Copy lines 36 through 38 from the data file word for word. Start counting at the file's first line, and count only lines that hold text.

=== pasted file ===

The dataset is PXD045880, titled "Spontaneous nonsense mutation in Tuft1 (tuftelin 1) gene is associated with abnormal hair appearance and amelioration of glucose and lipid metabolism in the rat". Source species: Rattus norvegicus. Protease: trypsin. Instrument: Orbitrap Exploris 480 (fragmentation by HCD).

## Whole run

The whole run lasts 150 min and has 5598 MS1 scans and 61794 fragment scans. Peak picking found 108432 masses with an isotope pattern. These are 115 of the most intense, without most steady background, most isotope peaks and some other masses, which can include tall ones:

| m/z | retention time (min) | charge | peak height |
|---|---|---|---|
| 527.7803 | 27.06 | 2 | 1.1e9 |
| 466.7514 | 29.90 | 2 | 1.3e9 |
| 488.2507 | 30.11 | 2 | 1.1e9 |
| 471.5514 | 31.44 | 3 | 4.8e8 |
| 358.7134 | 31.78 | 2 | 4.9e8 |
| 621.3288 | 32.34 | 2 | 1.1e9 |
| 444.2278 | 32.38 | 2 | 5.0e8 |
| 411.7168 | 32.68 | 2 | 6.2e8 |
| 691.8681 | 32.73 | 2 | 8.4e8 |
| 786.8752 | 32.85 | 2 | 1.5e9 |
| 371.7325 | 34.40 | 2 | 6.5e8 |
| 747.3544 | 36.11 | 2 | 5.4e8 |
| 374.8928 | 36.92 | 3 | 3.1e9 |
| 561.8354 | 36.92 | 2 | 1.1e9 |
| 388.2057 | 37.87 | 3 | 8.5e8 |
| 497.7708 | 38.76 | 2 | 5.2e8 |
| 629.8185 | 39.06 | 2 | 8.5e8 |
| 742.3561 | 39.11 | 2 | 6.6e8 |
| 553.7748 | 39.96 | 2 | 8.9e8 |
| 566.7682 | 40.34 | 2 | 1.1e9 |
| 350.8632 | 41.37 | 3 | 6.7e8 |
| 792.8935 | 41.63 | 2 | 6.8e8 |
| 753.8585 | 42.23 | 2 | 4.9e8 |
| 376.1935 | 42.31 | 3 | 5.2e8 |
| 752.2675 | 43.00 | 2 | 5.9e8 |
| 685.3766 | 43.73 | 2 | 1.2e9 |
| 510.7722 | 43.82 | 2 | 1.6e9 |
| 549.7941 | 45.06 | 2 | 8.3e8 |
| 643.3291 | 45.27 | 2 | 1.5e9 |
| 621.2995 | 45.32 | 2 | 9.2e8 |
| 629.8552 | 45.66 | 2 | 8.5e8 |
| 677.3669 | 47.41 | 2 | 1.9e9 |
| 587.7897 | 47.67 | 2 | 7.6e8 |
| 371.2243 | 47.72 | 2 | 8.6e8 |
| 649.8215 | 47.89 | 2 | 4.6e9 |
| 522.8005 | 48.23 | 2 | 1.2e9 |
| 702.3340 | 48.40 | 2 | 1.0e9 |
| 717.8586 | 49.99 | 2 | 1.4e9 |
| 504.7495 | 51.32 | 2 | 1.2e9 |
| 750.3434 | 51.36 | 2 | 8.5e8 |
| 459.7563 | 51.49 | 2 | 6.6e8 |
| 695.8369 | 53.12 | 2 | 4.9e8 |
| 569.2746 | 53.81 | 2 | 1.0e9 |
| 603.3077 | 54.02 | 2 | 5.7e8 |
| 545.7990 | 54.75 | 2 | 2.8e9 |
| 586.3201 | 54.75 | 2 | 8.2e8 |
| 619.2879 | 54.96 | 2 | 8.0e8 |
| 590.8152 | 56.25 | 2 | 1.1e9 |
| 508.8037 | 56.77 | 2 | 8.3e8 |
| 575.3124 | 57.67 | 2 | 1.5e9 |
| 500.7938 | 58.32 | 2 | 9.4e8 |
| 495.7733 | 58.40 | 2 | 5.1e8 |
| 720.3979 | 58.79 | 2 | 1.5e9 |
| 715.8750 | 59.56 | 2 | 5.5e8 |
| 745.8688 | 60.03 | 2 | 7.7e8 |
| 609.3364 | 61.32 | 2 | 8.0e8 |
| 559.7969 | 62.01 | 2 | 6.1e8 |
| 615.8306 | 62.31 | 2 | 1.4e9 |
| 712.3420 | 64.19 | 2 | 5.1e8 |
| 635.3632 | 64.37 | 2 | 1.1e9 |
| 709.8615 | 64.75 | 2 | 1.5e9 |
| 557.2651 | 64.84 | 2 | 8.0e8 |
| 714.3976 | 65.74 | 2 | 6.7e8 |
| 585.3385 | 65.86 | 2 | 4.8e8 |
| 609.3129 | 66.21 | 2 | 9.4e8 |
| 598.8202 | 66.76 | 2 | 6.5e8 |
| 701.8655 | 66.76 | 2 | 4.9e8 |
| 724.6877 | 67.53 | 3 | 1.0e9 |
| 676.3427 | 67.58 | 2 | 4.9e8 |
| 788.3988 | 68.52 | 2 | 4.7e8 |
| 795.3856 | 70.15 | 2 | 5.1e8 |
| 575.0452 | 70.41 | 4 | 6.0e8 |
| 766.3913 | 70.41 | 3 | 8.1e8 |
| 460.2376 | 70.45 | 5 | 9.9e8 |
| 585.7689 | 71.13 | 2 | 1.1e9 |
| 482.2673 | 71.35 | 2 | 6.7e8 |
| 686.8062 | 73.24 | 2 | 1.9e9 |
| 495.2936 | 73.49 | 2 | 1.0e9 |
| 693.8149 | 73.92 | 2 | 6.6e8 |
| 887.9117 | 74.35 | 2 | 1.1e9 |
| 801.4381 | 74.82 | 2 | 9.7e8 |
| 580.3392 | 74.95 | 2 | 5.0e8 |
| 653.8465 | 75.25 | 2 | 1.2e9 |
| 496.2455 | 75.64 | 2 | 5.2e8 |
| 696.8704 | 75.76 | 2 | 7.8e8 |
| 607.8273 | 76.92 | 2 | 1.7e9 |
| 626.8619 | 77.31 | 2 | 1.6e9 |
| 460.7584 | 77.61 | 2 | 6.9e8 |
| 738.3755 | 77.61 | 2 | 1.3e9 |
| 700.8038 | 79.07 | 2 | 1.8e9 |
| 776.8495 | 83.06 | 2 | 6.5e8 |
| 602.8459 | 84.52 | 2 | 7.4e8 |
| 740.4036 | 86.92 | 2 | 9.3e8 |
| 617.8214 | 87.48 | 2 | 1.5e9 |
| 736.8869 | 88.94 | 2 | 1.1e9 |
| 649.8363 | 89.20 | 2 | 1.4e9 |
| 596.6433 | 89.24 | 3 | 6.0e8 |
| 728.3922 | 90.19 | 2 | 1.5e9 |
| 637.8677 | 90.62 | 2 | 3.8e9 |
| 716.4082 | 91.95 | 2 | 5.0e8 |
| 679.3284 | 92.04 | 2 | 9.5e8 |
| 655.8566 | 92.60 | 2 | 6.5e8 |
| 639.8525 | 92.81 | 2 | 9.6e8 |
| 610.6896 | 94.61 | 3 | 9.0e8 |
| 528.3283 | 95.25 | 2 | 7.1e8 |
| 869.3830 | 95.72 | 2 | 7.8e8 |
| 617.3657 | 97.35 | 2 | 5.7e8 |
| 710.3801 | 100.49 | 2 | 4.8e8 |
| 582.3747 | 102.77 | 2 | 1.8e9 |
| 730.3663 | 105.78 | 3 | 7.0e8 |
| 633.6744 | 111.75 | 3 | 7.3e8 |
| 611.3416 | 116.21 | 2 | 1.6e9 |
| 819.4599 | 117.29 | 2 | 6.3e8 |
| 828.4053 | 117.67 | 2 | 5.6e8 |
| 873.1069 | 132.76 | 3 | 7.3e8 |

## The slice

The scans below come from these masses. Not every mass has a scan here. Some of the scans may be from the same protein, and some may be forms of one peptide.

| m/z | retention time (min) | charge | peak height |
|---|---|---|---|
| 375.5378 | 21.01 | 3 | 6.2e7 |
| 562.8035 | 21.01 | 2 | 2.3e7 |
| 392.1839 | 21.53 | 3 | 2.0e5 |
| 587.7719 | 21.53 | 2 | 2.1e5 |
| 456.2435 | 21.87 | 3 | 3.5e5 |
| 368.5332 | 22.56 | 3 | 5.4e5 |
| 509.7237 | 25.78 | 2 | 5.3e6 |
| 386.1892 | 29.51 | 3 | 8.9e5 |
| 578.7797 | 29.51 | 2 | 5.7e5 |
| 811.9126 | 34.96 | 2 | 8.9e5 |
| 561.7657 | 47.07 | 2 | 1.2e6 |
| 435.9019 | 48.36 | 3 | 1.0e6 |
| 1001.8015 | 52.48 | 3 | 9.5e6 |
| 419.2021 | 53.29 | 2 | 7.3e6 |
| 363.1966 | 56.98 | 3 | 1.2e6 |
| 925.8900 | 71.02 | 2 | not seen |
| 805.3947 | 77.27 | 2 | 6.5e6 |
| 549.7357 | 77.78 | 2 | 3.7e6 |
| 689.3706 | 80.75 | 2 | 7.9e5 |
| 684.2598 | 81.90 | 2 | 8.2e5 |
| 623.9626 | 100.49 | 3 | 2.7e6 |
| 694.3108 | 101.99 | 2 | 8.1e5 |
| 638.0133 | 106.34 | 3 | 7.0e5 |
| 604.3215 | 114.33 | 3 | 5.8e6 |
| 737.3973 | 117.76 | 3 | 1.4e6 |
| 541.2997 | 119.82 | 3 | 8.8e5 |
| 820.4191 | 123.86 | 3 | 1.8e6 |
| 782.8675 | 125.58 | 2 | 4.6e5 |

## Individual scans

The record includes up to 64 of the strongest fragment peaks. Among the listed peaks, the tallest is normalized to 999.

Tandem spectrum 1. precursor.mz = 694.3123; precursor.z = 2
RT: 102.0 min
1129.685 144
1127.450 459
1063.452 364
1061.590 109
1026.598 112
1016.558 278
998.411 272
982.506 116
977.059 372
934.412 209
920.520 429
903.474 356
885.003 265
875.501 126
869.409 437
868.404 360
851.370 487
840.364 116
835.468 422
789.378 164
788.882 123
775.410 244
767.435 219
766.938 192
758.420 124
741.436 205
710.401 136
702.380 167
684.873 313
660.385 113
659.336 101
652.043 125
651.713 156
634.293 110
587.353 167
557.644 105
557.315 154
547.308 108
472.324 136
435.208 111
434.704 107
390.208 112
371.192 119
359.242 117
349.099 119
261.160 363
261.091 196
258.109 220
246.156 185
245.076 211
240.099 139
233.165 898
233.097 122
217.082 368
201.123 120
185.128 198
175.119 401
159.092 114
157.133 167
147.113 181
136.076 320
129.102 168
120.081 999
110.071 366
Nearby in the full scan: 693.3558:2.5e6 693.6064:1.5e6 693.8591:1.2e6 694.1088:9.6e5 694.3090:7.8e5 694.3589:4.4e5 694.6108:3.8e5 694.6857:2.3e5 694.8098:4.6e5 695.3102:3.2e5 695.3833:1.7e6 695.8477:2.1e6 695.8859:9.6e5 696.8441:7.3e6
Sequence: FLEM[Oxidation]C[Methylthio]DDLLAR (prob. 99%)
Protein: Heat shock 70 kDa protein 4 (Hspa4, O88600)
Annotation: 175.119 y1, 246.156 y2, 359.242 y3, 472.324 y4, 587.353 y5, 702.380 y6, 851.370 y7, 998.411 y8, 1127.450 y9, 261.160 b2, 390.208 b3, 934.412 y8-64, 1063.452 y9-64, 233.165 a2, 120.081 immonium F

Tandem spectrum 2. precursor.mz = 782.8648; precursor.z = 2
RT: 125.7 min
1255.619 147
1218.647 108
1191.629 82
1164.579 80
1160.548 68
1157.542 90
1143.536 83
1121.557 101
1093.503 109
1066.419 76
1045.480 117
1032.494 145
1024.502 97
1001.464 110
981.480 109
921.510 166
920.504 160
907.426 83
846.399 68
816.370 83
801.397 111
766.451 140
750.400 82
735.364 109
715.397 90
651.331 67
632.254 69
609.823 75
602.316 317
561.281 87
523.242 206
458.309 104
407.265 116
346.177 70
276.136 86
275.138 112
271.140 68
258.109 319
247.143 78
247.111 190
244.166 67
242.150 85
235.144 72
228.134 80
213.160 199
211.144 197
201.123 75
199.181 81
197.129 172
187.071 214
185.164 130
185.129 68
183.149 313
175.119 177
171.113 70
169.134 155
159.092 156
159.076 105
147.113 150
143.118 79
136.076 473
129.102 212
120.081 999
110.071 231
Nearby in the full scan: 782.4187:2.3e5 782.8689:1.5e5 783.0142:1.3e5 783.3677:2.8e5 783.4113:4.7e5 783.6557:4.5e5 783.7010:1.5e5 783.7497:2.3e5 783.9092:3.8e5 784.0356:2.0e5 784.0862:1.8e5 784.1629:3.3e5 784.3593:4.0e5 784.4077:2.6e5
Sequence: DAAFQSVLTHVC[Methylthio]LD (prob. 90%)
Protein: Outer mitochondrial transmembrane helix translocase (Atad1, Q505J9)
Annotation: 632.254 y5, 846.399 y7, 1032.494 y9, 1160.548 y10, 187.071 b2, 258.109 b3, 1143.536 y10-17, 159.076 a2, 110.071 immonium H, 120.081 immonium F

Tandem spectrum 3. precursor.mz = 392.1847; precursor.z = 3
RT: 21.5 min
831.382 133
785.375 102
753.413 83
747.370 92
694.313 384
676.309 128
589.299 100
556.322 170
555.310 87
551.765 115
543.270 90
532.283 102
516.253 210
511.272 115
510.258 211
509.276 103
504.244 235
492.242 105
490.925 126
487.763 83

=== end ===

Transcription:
| 629.8552 | 45.66 | 2 | 8.5e8 |
| 677.3669 | 47.41 | 2 | 1.9e9 |
| 587.7897 | 47.67 | 2 | 7.6e8 |